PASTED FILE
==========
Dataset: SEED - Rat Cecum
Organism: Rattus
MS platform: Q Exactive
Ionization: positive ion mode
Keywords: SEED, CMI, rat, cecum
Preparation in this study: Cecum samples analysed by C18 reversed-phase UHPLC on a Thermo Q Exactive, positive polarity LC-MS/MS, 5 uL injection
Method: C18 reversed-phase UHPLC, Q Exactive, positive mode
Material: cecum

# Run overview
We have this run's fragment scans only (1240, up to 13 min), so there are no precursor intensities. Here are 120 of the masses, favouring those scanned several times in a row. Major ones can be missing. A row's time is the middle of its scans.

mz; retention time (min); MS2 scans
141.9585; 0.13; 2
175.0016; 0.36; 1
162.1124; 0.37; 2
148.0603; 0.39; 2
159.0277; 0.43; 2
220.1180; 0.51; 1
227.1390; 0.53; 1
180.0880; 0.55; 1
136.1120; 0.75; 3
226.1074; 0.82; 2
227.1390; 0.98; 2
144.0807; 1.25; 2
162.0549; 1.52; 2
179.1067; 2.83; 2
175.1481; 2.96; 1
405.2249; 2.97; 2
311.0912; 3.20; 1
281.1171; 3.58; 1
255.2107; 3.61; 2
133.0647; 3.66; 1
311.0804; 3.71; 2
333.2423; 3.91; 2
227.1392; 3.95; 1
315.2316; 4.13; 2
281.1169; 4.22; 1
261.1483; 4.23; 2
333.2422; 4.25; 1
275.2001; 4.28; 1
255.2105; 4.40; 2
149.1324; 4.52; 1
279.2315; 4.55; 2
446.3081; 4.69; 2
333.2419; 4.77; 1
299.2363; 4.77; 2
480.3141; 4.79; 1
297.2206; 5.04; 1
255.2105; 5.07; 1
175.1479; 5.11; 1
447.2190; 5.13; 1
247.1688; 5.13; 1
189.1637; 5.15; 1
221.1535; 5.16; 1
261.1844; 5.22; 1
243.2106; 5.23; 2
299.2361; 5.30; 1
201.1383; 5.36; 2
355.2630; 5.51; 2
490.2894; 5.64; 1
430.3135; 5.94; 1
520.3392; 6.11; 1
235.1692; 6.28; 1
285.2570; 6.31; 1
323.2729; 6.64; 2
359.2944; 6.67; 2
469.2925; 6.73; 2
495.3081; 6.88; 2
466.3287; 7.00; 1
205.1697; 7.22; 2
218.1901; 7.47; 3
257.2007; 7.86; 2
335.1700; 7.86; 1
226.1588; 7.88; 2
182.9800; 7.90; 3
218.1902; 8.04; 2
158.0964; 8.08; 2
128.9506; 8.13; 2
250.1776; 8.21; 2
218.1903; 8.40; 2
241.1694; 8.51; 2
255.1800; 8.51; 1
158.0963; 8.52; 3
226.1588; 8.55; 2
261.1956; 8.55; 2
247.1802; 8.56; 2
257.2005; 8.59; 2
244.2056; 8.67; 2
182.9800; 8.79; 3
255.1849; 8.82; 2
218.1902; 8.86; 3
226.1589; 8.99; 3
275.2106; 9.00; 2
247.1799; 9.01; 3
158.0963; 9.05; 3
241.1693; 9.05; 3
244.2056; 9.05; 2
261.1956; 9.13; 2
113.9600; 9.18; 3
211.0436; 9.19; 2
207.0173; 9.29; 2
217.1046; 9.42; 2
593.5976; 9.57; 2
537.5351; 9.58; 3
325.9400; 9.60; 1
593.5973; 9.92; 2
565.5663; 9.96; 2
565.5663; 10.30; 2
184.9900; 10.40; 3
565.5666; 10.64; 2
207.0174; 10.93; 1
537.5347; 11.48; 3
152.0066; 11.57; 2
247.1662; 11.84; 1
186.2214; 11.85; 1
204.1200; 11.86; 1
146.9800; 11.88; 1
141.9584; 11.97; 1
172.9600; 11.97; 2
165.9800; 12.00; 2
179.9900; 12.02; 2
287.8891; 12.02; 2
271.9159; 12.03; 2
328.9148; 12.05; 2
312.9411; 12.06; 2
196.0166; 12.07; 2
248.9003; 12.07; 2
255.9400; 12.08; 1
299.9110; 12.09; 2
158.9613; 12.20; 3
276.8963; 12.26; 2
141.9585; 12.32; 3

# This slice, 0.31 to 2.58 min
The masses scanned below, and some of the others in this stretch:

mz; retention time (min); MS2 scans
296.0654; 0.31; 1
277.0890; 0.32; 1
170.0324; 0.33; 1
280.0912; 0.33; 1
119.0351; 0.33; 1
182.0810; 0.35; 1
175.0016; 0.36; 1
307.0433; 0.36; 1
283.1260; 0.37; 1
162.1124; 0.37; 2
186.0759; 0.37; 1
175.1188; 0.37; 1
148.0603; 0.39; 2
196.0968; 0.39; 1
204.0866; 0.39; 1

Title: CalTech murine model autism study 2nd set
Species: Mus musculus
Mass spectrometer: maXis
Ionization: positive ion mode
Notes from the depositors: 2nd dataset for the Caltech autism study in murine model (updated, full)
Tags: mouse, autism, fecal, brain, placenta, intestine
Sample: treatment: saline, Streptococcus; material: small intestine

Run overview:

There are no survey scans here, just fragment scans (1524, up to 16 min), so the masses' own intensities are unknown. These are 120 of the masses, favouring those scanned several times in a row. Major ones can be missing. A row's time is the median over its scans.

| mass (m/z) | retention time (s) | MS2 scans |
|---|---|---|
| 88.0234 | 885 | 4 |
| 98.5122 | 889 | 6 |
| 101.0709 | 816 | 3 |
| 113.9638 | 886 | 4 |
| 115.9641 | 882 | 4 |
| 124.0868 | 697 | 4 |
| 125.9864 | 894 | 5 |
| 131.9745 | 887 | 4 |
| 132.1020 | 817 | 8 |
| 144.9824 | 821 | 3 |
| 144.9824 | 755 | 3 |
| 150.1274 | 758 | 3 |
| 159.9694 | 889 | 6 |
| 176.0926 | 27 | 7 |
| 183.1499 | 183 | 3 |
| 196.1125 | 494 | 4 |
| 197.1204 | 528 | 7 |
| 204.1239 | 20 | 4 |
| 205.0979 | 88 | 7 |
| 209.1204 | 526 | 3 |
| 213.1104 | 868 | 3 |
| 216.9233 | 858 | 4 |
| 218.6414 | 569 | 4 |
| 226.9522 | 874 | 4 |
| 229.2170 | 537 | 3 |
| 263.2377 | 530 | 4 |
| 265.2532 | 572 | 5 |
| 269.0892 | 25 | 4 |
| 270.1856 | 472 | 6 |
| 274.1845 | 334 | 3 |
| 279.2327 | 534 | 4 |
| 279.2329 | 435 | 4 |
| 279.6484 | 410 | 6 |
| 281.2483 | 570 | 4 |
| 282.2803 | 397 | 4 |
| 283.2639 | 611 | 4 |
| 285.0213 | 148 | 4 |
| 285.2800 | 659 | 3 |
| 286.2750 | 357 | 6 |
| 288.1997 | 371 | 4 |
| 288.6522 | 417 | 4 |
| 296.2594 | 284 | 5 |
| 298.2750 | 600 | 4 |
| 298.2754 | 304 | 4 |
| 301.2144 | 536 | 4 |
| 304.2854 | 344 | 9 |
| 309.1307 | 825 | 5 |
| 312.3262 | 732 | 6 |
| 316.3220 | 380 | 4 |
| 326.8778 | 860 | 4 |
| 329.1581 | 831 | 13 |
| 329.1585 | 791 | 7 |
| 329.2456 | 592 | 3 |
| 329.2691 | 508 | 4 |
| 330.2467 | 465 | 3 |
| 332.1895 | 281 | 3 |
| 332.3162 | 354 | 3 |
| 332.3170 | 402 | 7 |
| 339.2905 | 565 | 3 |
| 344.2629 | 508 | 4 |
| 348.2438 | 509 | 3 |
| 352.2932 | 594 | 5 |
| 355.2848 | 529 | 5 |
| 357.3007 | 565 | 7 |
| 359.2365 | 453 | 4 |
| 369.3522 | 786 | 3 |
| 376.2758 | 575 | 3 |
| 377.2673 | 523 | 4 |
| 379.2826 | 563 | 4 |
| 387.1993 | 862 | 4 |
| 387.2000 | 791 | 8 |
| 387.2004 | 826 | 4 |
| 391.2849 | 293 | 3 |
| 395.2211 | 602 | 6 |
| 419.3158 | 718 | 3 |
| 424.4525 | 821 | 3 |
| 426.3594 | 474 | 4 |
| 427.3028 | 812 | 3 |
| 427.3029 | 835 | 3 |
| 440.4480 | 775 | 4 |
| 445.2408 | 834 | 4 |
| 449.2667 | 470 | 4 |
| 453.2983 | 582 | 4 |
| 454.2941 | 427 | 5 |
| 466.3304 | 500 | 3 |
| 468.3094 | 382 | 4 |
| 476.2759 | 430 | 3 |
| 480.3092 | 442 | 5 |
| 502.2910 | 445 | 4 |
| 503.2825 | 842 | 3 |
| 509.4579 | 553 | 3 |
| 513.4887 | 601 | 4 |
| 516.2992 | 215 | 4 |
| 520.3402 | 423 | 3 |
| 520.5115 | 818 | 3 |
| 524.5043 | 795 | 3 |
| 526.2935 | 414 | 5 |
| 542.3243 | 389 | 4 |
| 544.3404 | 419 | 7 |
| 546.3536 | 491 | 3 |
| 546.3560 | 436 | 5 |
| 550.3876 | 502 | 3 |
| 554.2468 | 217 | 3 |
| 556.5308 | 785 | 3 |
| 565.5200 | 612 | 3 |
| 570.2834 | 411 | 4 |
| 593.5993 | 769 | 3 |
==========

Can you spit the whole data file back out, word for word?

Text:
Dataset: SEED - Rat Cecum
Organism: Rattus
MS platform: Q Exactive
Ionization: positive ion mode
Keywords: SEED, CMI, rat, cecum
Preparation in this study: Cecum samples analysed by C18 reversed-phase UHPLC on a Thermo Q Exactive, positive polarity LC-MS/MS, 5 uL injection
Method: C18 reversed-phase UHPLC, Q Exactive, positive mode
Material: cecum

# Run overview
We have this run's fragment scans only (1240, up to 13 min), so there are no precursor intensities. Here are 120 of the masses, favouring those scanned several times in a row. Major ones can be missing. A row's time is the middle of its scans.

mz; retention time (min); MS2 scans
141.9585; 0.13; 2
175.0016; 0.36; 1
162.1124; 0.37; 2
148.0603; 0.39; 2
159.0277; 0.43; 2
220.1180; 0.51; 1
227.1390; 0.53; 1
180.0880; 0.55; 1
136.1120; 0.75; 3
226.1074; 0.82; 2
227.1390; 0.98; 2
144.0807; 1.25; 2
162.0549; 1.52; 2
179.1067; 2.83; 2
175.1481; 2.96; 1
405.2249; 2.97; 2
311.0912; 3.20; 1
281.1171; 3.58; 1
255.2107; 3.61; 2
133.0647; 3.66; 1
311.0804; 3.71; 2
333.2423; 3.91; 2
227.1392; 3.95; 1
315.2316; 4.13; 2
281.1169; 4.22; 1
261.1483; 4.23; 2
333.2422; 4.25; 1
275.2001; 4.28; 1
255.2105; 4.40; 2
149.1324; 4.52; 1
279.2315; 4.55; 2
446.3081; 4.69; 2
333.2419; 4.77; 1
299.2363; 4.77; 2
480.3141; 4.79; 1
297.2206; 5.04; 1
255.2105; 5.07; 1
175.1479; 5.11; 1
447.2190; 5.13; 1
247.1688; 5.13; 1
189.1637; 5.15; 1
221.1535; 5.16; 1
261.1844; 5.22; 1
243.2106; 5.23; 2
299.2361; 5.30; 1
201.1383; 5.36; 2
355.2630; 5.51; 2
490.2894; 5.64; 1
430.3135; 5.94; 1
520.3392; 6.11; 1
235.1692; 6.28; 1
285.2570; 6.31; 1
323.2729; 6.64; 2
359.2944; 6.67; 2
469.2925; 6.73; 2
495.3081; 6.88; 2
466.3287; 7.00; 1
205.1697; 7.22; 2
218.1901; 7.47; 3
257.2007; 7.86; 2
335.1700; 7.86; 1
226.1588; 7.88; 2
182.9800; 7.90; 3
218.1902; 8.04; 2
158.0964; 8.08; 2
128.9506; 8.13; 2
250.1776; 8.21; 2
218.1903; 8.40; 2
241.1694; 8.51; 2
255.1800; 8.51; 1
158.0963; 8.52; 3
226.1588; 8.55; 2
261.1956; 8.55; 2
247.1802; 8.56; 2
257.2005; 8.59; 2
244.2056; 8.67; 2
182.9800; 8.79; 3
255.1849; 8.82; 2
218.1902; 8.86; 3
226.1589; 8.99; 3
275.2106; 9.00; 2
247.1799; 9.01; 3
158.0963; 9.05; 3
241.1693; 9.05; 3
244.2056; 9.05; 2
261.1956; 9.13; 2
113.9600; 9.18; 3
211.0436; 9.19; 2
207.0173; 9.29; 2
217.1046; 9.42; 2
593.5976; 9.57; 2
537.5351; 9.58; 3
325.9400; 9.60; 1
593.5973; 9.92; 2
565.5663; 9.96; 2
565.5663; 10.30; 2
184.9900; 10.40; 3
565.5666; 10.64; 2
207.0174; 10.93; 1
537.5347; 11.48; 3
152.0066; 11.57; 2
247.1662; 11.84; 1
186.2214; 11.85; 1
204.1200; 11.86; 1
146.9800; 11.88; 1
141.9584; 11.97; 1
172.9600; 11.97; 2
165.9800; 12.00; 2
179.9900; 12.02; 2
287.8891; 12.02; 2
271.9159; 12.03; 2
328.9148; 12.05; 2
312.9411; 12.06; 2
196.0166; 12.07; 2
248.9003; 12.07; 2
255.9400; 12.08; 1
299.9110; 12.09; 2
158.9613; 12.20; 3
276.8963; 12.26; 2
141.9585; 12.32; 3

# This slice, 0.31 to 2.58 min
The masses scanned below, and some of the others in this stretch:

mz; retention time (min); MS2 scans
296.0654; 0.31; 1
277.0890; 0.32; 1
170.0324; 0.33; 1
280.0912; 0.33; 1
119.0351; 0.33; 1
182.0810; 0.35; 1
175.0016; 0.36; 1
307.0433; 0.36; 1
283.1260; 0.37; 1
162.1124; 0.37; 2
186.0759; 0.37; 1
175.1188; 0.37; 1
148.0603; 0.39; 2
196.0968; 0.39; 1
204.0866; 0.39; 1

Title: CalTech murine model autism study 2nd set
Species: Mus musculus
Mass spectrometer: maXis
Ionization: positive ion mode
Notes from the depositors: 2nd dataset for the Caltech autism study in murine model (updated, full)
Tags: mouse, autism, fecal, brain, placenta, intestine
Sample: treatment: saline, Streptococcus; material: small intestine

Run overview:

There are no survey scans here, just fragment scans (1524, up to 16 min), so the masses' own intensities are unknown. These are 120 of the masses, favouring those scanned several times in a row. Major ones can be missing. A row's time is the median over its scans.

| mass (m/z) | retention time (s) | MS2 scans |
|---|---|---|
| 88.0234 | 885 | 4 |
| 98.5122 | 889 | 6 |
| 101.0709 | 816 | 3 |
| 113.9638 | 886 | 4 |
| 115.9641 | 882 | 4 |
| 124.0868 | 697 | 4 |
| 125.9864 | 894 | 5 |
| 131.9745 | 887 | 4 |
| 132.1020 | 817 | 8 |
| 144.9824 | 821 | 3 |
| 144.9824 | 755 | 3 |
| 150.1274 | 758 | 3 |
| 159.9694 | 889 | 6 |
| 176.0926 | 27 | 7 |
| 183.1499 | 183 | 3 |
| 196.1125 | 494 | 4 |
| 197.1204 | 528 | 7 |
| 204.1239 | 20 | 4 |
| 205.0979 | 88 | 7 |
| 209.1204 | 526 | 3 |
| 213.1104 | 868 | 3 |
| 216.9233 | 858 | 4 |
| 218.6414 | 569 | 4 |
| 226.9522 | 874 | 4 |
| 229.2170 | 537 | 3 |
| 263.2377 | 530 | 4 |
| 265.2532 | 572 | 5 |
| 269.0892 | 25 | 4 |
| 270.1856 | 472 | 6 |
| 274.1845 | 334 | 3 |
| 279.2327 | 534 | 4 |
| 279.2329 | 435 | 4 |
| 279.6484 | 410 | 6 |
| 281.2483 | 570 | 4 |
| 282.2803 | 397 | 4 |
| 283.2639 | 611 | 4 |
| 285.0213 | 148 | 4 |
| 285.2800 | 659 | 3 |
| 286.2750 | 357 | 6 |
| 288.1997 | 371 | 4 |
| 288.6522 | 417 | 4 |
| 296.2594 | 284 | 5 |
| 298.2750 | 600 | 4 |
| 298.2754 | 304 | 4 |
| 301.2144 | 536 | 4 |
| 304.2854 | 344 | 9 |
| 309.1307 | 825 | 5 |
| 312.3262 | 732 | 6 |
| 316.3220 | 380 | 4 |
| 326.8778 | 860 | 4 |
| 329.1581 | 831 | 13 |
| 329.1585 | 791 | 7 |
| 329.2456 | 592 | 3 |
| 329.2691 | 508 | 4 |
| 330.2467 | 465 | 3 |
| 332.1895 | 281 | 3 |
| 332.3162 | 354 | 3 |
| 332.3170 | 402 | 7 |
| 339.2905 | 565 | 3 |
| 344.2629 | 508 | 4 |
| 348.2438 | 509 | 3 |
| 352.2932 | 594 | 5 |
| 355.2848 | 529 | 5 |
| 357.3007 | 565 | 7 |
| 359.2365 | 453 | 4 |
| 369.3522 | 786 | 3 |
| 376.2758 | 575 | 3 |
| 377.2673 | 523 | 4 |
| 379.2826 | 563 | 4 |
| 387.1993 | 862 | 4 |
| 387.2000 | 791 | 8 |
| 387.2004 | 826 | 4 |
| 391.2849 | 293 | 3 |
| 395.2211 | 602 | 6 |
| 419.3158 | 718 | 3 |
| 424.4525 | 821 | 3 |
| 426.3594 | 474 | 4 |
| 427.3028 | 812 | 3 |
| 427.3029 | 835 | 3 |
| 440.4480 | 775 | 4 |
| 445.2408 | 834 | 4 |
| 449.2667 | 470 | 4 |
| 453.2983 | 582 | 4 |
| 454.2941 | 427 | 5 |
| 466.3304 | 500 | 3 |
| 468.3094 | 382 | 4 |
| 476.2759 | 430 | 3 |
| 480.3092 | 442 | 5 |
| 502.2910 | 445 | 4 |
| 503.2825 | 842 | 3 |
| 509.4579 | 553 | 3 |
| 513.4887 | 601 | 4 |
| 516.2992 | 215 | 4 |
| 520.3402 | 423 | 3 |
| 520.5115 | 818 | 3 |
| 524.5043 | 795 | 3 |
| 526.2935 | 414 | 5 |
| 542.3243 | 389 | 4 |
| 544.3404 | 419 | 7 |
| 546.3536 | 491 | 3 |
| 546.3560 | 436 | 5 |
| 550.3876 | 502 | 3 |
| 554.2468 | 217 | 3 |
| 556.5308 | 785 | 3 |
| 565.5200 | 612 | 3 |
| 570.2834 | 411 | 4 |
| 593.5993 | 769 | 3 |